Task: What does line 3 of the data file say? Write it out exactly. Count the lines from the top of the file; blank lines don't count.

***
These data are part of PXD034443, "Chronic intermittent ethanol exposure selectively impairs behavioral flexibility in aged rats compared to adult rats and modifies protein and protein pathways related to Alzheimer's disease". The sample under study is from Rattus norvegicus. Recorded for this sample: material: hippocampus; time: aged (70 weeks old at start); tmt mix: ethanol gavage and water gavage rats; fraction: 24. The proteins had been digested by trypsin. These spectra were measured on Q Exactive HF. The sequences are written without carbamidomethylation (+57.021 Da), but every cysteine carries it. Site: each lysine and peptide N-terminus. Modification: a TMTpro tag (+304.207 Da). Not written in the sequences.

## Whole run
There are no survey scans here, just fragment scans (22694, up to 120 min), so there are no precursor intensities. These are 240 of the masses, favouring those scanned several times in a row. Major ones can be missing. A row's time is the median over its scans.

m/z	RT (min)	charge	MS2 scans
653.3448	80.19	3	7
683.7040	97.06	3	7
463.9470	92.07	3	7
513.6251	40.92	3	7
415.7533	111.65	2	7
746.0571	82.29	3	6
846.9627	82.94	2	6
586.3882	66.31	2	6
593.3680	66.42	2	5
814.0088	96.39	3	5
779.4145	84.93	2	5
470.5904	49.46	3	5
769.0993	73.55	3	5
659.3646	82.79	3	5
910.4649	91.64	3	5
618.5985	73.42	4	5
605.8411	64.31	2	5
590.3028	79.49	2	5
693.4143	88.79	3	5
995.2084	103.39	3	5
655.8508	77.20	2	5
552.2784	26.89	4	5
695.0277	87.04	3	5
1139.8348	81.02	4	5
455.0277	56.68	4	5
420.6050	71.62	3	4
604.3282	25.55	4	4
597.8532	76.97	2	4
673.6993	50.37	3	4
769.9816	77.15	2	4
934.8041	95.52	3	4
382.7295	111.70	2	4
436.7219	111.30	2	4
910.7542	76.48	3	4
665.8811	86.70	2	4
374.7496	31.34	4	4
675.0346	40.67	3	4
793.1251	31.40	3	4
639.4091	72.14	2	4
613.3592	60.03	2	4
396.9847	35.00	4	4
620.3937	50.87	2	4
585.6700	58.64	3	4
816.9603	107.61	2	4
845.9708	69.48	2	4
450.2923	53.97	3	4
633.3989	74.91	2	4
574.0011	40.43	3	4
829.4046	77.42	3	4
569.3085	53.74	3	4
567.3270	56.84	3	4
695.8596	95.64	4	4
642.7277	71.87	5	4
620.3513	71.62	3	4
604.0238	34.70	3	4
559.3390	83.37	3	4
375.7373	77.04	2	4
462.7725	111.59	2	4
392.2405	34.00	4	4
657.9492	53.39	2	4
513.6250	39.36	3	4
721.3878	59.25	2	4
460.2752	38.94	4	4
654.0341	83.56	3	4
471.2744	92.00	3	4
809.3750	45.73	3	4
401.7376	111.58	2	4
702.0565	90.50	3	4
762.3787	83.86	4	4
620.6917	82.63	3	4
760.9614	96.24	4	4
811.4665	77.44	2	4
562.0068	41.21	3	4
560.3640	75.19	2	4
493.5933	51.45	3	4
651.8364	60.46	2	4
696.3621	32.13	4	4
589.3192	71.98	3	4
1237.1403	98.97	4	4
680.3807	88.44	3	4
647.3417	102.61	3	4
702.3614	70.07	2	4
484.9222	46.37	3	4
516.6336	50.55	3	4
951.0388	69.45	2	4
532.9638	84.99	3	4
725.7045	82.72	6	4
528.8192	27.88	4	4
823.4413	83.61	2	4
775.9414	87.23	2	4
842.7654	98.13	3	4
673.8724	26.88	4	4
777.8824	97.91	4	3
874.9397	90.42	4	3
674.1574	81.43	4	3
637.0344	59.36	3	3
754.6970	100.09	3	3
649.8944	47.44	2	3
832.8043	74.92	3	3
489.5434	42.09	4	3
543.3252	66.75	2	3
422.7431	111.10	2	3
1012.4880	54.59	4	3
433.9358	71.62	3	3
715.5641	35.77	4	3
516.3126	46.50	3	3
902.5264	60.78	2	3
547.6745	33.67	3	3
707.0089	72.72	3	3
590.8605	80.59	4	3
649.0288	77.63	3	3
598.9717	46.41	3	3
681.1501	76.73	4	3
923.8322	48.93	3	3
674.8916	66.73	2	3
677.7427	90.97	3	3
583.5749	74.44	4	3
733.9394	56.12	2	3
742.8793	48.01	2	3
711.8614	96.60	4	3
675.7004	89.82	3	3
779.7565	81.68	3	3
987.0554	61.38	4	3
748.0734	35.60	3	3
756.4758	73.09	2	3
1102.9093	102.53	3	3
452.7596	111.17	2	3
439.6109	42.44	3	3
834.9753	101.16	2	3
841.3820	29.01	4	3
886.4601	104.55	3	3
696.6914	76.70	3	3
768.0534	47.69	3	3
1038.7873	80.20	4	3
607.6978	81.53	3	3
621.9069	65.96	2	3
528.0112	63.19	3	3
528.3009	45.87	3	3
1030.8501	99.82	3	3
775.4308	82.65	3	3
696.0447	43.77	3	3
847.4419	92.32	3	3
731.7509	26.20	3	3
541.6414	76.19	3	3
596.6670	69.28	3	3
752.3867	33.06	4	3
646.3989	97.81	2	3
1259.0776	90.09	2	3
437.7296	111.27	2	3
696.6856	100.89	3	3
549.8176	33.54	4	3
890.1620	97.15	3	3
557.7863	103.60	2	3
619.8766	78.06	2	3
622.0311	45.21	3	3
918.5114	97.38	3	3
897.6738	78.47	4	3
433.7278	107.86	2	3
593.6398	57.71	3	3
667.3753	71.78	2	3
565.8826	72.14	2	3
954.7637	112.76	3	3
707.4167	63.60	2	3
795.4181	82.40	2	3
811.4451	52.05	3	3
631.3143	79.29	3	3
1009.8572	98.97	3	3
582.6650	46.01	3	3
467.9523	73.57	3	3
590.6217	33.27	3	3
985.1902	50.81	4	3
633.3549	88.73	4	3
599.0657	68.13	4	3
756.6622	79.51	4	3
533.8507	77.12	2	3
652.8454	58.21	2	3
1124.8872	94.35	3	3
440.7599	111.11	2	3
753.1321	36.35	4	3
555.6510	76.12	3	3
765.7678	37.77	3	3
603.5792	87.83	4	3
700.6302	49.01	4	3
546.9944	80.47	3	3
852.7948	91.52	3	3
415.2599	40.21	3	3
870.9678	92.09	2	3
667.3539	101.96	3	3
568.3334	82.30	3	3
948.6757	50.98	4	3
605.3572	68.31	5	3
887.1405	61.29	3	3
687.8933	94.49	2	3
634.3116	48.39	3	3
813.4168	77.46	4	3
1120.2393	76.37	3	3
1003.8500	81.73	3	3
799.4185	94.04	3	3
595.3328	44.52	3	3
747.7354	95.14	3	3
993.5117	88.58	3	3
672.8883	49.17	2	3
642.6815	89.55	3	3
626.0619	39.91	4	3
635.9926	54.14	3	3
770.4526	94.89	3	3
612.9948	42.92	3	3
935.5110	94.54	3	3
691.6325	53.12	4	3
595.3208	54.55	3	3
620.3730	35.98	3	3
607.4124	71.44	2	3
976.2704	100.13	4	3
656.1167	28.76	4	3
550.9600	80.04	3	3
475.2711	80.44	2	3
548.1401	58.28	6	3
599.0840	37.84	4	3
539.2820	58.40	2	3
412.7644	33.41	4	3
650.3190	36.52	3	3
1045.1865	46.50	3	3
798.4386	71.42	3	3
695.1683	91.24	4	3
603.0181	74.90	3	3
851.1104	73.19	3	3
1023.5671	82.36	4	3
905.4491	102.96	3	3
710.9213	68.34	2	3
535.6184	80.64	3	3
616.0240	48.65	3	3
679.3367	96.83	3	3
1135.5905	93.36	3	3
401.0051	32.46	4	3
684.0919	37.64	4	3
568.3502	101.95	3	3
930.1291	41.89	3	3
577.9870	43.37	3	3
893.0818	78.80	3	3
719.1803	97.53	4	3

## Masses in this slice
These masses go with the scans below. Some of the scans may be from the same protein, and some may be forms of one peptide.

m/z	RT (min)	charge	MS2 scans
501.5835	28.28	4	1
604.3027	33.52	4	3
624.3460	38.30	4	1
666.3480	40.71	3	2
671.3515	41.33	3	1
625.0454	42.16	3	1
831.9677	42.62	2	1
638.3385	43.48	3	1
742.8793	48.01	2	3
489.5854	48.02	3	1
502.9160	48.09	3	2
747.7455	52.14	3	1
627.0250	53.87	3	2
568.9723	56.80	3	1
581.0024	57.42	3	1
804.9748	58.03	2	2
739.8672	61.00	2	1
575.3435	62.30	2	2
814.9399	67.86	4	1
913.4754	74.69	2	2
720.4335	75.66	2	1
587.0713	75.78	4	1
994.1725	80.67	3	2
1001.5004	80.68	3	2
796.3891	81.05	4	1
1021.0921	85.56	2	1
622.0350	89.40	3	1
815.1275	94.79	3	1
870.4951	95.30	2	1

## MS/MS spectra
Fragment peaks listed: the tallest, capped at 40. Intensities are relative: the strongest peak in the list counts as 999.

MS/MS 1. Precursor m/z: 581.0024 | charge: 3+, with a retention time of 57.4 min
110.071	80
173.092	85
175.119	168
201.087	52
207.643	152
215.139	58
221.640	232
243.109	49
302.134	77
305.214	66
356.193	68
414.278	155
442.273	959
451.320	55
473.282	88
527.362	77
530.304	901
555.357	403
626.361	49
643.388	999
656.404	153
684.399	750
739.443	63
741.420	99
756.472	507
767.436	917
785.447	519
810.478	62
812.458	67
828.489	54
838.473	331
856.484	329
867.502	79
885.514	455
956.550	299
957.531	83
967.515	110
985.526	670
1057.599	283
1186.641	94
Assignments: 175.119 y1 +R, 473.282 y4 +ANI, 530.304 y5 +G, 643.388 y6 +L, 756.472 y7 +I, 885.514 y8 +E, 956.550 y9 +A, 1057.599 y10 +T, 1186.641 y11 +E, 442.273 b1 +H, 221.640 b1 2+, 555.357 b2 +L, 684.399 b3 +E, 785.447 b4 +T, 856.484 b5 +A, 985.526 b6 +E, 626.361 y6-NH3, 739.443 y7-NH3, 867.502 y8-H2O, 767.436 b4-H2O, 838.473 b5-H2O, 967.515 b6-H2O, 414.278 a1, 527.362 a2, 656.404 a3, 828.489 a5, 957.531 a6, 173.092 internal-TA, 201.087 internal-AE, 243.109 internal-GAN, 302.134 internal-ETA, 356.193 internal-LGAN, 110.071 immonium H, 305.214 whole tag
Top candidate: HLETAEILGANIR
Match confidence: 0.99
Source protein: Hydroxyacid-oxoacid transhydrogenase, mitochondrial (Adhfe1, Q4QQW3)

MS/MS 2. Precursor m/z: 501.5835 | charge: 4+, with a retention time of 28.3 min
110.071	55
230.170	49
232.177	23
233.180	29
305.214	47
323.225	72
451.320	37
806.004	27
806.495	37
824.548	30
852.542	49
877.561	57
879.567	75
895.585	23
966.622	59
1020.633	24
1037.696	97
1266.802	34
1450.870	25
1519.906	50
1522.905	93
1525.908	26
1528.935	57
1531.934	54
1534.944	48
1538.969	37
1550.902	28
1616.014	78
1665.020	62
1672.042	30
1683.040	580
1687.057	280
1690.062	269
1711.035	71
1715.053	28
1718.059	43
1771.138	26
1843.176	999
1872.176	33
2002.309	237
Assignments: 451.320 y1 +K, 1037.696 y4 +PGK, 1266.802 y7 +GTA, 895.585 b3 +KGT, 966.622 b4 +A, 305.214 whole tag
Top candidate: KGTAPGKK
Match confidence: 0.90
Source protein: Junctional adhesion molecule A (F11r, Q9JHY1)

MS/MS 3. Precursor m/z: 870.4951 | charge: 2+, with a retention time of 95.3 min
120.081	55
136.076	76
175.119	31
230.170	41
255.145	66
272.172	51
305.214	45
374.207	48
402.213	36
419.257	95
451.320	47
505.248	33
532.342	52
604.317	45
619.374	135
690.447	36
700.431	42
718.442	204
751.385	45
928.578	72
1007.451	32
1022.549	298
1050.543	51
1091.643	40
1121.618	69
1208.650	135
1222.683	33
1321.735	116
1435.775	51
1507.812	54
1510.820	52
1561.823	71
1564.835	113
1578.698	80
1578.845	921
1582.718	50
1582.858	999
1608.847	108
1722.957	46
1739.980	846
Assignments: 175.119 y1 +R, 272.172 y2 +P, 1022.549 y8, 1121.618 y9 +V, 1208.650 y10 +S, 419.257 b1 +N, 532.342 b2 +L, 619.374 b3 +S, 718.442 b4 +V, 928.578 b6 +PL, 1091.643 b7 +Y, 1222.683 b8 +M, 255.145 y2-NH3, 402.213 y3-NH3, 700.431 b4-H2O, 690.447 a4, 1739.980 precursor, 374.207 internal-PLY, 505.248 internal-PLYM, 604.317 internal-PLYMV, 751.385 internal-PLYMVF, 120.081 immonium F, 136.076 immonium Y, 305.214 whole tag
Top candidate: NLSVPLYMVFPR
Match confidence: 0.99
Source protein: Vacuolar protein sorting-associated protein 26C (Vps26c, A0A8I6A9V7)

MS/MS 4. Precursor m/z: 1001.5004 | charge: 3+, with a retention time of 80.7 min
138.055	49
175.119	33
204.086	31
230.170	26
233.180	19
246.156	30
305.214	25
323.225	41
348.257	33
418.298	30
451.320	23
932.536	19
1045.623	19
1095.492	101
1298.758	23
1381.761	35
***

There are no survey scans here, just fragment scans (22694, up to 120 min), so there are no precursor intensities. These are 240 of the masses, favouring those scanned several times in a row. Major ones can be missing. A row's time is the median over its scans.